Step 16: Finish then run outside to play with sparklers:

Actual love.... from me to you..

My sister has fireballs for hands!! Wicked cool...

My bro-fo is mad crazy with a sparkler... watch out..

Don't try this at home folks, that's a sparkler... by my face. Don't call health and safety: I'm a professional..

Step 17: Be sure, when you are done with your sparklers, that you put them in a bucket of water. Else I'll call Health and Safety on yo' ass...

Bucket.. Very important.

Wednesday, November 05, 2008

I knew you'd do it...

So proud, America... so frigging proud...

Tuesday, November 04, 2008

Come on America, Make Me Proud...

Star Spangled Banner in stormy skies - Liberty Island Feb 08

I'm excited. I'm so excited. 

Not in my lifetime can I remember an American election being so important, and meaning so much to so many people, both in America and beyond.

I have been following the race to the White House all through my time in New York in the past year, and even more avidly since I came back. It was my link back to my second home, and I felt invested in it.

Above anything else, this election, has been so inspirational. It has made me so happy to hear reports of states predicting unprecedented voter turnouts. So many people feel so passionately to come out and queue up, in the longest voter lines, to stay in line for hours, because this matters so much. So many people are expected to vote that states are actually concerned that there may not be enough voting ballot papers, or that the lines will be too long and they just won't be able to accommodate the sheer number of people that want to vote before polling stations close. 

Obviously these resource problems aren't what is making me happy, and I hope that it all works out, but the fact that so many people are planning to exercise their right and their goddamned responsibility to vote. To change the nightmare of the last eight years, to have their say, to find their voice.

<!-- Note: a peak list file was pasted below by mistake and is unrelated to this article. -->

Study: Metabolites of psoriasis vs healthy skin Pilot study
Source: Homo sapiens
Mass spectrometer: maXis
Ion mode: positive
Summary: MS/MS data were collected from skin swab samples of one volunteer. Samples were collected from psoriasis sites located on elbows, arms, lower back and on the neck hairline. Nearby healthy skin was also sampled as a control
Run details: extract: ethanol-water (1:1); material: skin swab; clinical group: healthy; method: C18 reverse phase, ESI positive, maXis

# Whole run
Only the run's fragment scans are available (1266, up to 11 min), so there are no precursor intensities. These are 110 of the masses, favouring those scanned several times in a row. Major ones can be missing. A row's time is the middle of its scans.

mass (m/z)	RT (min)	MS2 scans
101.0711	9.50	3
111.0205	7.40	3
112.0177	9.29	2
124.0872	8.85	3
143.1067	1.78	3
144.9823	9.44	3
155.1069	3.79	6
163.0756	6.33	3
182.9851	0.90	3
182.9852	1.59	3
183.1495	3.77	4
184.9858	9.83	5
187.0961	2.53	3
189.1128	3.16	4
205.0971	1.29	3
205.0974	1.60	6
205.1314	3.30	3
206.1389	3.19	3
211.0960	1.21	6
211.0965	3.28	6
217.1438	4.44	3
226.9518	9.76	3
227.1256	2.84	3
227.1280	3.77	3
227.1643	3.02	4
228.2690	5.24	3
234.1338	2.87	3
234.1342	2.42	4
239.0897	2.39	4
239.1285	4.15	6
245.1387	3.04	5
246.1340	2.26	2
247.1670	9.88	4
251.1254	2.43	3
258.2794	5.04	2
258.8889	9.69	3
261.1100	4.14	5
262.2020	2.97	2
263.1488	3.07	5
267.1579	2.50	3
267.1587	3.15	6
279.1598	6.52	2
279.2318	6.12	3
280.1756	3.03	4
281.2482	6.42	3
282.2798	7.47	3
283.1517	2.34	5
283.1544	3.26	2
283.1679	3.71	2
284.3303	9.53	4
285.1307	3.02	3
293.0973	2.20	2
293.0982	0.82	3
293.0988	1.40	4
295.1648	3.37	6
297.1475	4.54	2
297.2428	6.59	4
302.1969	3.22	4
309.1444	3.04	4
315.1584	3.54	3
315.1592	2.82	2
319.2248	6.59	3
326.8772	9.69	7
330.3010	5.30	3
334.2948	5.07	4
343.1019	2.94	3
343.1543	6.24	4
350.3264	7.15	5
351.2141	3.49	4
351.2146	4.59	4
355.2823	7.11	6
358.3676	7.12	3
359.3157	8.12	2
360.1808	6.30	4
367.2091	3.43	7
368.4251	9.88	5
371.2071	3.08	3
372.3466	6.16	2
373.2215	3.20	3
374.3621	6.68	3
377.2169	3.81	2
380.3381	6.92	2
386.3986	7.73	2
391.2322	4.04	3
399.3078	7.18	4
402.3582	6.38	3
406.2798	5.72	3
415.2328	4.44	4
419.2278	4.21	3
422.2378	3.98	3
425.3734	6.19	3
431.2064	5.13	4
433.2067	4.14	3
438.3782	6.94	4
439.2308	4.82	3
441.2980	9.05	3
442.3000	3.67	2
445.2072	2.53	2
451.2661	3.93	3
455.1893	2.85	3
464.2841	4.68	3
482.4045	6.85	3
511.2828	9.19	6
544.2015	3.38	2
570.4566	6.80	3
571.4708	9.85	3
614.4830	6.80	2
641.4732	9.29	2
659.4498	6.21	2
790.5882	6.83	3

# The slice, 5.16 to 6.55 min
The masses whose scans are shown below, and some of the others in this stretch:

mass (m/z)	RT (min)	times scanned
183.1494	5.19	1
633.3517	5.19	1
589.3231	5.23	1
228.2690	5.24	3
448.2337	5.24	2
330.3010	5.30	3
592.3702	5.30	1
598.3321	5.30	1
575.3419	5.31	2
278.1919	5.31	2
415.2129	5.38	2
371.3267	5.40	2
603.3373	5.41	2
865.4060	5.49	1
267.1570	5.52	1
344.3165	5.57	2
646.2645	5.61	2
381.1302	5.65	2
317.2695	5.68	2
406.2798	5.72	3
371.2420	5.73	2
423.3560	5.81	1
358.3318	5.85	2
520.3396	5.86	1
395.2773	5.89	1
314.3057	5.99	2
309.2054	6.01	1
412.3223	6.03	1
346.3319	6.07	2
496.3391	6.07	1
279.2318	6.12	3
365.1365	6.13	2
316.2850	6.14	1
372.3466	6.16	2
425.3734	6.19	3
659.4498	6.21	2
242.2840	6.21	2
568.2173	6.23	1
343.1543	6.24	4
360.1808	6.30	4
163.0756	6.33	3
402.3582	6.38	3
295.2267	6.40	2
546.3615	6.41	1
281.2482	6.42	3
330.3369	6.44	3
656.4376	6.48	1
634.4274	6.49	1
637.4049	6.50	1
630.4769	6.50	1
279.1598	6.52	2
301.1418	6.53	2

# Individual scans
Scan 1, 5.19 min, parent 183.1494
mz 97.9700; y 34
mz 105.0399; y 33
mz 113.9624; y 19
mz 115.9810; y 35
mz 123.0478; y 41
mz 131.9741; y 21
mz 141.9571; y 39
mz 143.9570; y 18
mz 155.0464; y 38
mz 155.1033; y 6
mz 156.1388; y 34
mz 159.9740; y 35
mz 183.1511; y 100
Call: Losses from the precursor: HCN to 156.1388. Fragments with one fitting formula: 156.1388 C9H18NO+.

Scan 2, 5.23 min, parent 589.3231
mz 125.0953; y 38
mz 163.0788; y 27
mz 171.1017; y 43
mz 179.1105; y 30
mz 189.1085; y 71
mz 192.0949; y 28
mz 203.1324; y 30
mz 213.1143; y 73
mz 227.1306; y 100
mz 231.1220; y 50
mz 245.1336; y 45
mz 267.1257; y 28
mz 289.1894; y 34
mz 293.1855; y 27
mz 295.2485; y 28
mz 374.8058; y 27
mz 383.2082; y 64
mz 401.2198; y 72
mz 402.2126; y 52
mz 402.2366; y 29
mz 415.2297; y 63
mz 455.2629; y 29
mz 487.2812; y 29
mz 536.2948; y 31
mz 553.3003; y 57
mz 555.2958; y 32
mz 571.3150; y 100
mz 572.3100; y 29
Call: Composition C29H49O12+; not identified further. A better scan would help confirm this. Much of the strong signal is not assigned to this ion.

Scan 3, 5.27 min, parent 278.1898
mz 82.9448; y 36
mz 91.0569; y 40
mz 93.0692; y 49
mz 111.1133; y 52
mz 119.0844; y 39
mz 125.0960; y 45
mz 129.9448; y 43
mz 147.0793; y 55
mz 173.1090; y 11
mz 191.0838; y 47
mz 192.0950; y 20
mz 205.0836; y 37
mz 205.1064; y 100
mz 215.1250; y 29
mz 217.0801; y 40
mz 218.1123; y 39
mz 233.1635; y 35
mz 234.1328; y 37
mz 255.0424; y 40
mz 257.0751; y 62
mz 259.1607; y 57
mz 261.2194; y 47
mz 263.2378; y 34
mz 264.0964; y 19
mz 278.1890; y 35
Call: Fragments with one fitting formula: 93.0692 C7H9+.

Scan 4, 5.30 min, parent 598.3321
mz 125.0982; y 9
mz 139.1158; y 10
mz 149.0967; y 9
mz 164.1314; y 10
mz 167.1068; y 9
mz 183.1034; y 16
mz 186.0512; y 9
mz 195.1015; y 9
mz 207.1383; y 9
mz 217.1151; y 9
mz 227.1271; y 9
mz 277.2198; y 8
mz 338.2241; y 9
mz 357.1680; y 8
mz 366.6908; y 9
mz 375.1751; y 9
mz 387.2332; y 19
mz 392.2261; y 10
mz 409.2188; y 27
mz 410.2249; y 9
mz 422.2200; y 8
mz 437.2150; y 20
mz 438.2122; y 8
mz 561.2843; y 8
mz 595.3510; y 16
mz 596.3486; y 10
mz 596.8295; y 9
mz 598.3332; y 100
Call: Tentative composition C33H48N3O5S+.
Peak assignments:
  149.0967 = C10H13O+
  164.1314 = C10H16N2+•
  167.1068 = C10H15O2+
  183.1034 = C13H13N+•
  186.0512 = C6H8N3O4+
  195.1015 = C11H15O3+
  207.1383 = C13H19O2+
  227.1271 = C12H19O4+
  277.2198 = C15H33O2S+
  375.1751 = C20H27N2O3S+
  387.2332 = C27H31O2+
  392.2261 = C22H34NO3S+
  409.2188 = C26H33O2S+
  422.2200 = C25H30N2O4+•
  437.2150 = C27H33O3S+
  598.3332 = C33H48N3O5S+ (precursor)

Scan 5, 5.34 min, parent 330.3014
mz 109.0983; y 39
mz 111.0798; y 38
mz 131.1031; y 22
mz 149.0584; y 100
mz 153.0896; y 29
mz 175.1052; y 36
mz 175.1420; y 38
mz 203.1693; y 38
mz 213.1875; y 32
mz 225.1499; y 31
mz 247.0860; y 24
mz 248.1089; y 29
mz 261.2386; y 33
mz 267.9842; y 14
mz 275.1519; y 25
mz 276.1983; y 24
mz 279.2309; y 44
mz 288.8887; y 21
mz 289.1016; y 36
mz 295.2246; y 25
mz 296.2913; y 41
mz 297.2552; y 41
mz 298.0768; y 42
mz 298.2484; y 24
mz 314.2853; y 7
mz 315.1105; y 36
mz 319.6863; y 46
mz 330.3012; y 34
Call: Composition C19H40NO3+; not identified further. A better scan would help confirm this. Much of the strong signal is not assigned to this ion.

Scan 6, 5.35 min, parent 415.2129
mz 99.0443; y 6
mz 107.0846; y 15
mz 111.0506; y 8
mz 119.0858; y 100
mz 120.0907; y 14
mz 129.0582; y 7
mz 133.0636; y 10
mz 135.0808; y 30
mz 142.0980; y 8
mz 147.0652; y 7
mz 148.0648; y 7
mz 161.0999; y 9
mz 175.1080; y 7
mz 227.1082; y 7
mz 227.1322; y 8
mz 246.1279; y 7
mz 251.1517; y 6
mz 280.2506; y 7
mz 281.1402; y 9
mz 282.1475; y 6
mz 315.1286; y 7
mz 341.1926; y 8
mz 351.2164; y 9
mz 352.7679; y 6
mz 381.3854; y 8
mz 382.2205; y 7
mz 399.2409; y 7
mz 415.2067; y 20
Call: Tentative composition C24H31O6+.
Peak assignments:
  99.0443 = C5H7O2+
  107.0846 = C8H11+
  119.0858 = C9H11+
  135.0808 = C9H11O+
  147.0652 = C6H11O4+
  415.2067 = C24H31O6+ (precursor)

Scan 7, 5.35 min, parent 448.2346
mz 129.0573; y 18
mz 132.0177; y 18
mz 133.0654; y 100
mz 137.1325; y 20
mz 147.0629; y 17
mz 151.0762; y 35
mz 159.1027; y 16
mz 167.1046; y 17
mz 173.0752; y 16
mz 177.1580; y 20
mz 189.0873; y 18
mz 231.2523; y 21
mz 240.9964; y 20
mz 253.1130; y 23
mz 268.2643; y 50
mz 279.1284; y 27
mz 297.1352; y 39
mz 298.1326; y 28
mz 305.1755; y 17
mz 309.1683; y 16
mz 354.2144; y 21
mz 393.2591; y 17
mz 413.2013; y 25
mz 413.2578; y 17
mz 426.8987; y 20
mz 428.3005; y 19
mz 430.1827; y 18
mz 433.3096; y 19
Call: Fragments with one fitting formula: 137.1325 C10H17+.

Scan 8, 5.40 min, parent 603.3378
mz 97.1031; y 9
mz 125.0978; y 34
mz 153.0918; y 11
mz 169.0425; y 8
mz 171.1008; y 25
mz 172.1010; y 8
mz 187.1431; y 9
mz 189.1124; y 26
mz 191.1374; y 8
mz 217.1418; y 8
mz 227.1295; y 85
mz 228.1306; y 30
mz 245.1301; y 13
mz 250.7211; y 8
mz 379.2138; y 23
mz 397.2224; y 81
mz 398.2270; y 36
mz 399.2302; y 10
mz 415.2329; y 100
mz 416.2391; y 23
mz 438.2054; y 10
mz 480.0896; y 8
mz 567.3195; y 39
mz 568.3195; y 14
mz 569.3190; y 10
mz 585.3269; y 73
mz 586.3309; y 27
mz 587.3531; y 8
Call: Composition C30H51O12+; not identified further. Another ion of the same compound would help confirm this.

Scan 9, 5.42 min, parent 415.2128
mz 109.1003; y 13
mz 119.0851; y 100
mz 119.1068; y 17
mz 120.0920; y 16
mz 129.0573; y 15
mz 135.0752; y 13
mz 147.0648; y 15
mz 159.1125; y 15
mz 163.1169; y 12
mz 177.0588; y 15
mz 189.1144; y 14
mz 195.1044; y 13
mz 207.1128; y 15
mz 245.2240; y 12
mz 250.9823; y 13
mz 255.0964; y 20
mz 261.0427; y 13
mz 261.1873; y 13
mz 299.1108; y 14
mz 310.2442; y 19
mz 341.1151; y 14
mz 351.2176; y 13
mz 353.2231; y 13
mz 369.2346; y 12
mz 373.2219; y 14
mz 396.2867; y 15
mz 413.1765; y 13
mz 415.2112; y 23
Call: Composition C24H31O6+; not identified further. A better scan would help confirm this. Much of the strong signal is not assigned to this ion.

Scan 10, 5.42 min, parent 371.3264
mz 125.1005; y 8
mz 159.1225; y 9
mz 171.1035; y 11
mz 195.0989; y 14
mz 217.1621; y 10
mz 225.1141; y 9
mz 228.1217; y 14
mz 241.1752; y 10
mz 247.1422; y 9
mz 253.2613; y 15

It is such a welcome change from the voter apathy that makes me so mad.

Come on America, make me proud.

I know you can do it, make the change we can believe in....

Mr Obama's new home?... Please?

Monday, November 03, 2008

Things That Go Bump in the Night

Grave things are afoot

Wow. So here it is, as promised my full post-party report. It was a big group effort to put together. Everybody in my family, cousins and aunts, uncles and grandparents helped out, making the food, moving furniture, wiring up laptops, decorating every available picture frame with pretend dust (a task which it turns out, my sister is a closet genius at! That fake dust is actually a very difficult thing to work with, but Eleanor has the knack it seems), and just generally pitching in to pull it off. 

And then people showed up. Lots of people. Many people we'd seen recently, and many more we hadn't seen in so long.  It was lovely.  And so many people made such an effort with costumes! Halloween isn't as big a deal in the UK as it is in America, and I know from when I was in New York last year, it is so much fun when everybody dresses up, so I'm really glad that people did! It was fantastic to see, and really good fun to guess who everybody was. 

Below are a few of the costumes that I managed to get good pictures of:

My friend Holly as a witch; I'm really feeling her facial spiderweb.. directional

My friend Laura, as another witch

My friend James, as some sort of creature of the night, and I don't mean a hooker

My lovely sister; she's just a devil woman, with evil on her mind

My youngest bro-fo Ed as Alex from A Clockwork Orange

My uncle, as Heath Ledger's Joker, one of my favourite costumes of the evening

My lovely mummy, as a Batwoman. With really shiny earrings.

My sisters lovely friends, Matthew and Pete, as Doctor Who and The Master in their signature "mortal enemies" pose.

See? Didn't everybody do well? I am now going to 'play you out' with some more generic party time type photos that I took that I like, which summed up the good time everybody had. And you may even see the results of my blood-making Carrie-inducing efforts in the form of my very own prom-queen nightmare costume in there as well.

My cousin Sophie (as a mummy) and my brother Ed. Cuteness!

Me and Holly: Blood, it's so AW08

My sister Eleanor and her friend Liam (not dressed up = upsetting)

I'm sure she loves me really. I'm sure...

L-R: Holly, Some joker, my lovely friend Esther as a 20s flapper, and Laura

Big fun!! Same again next year?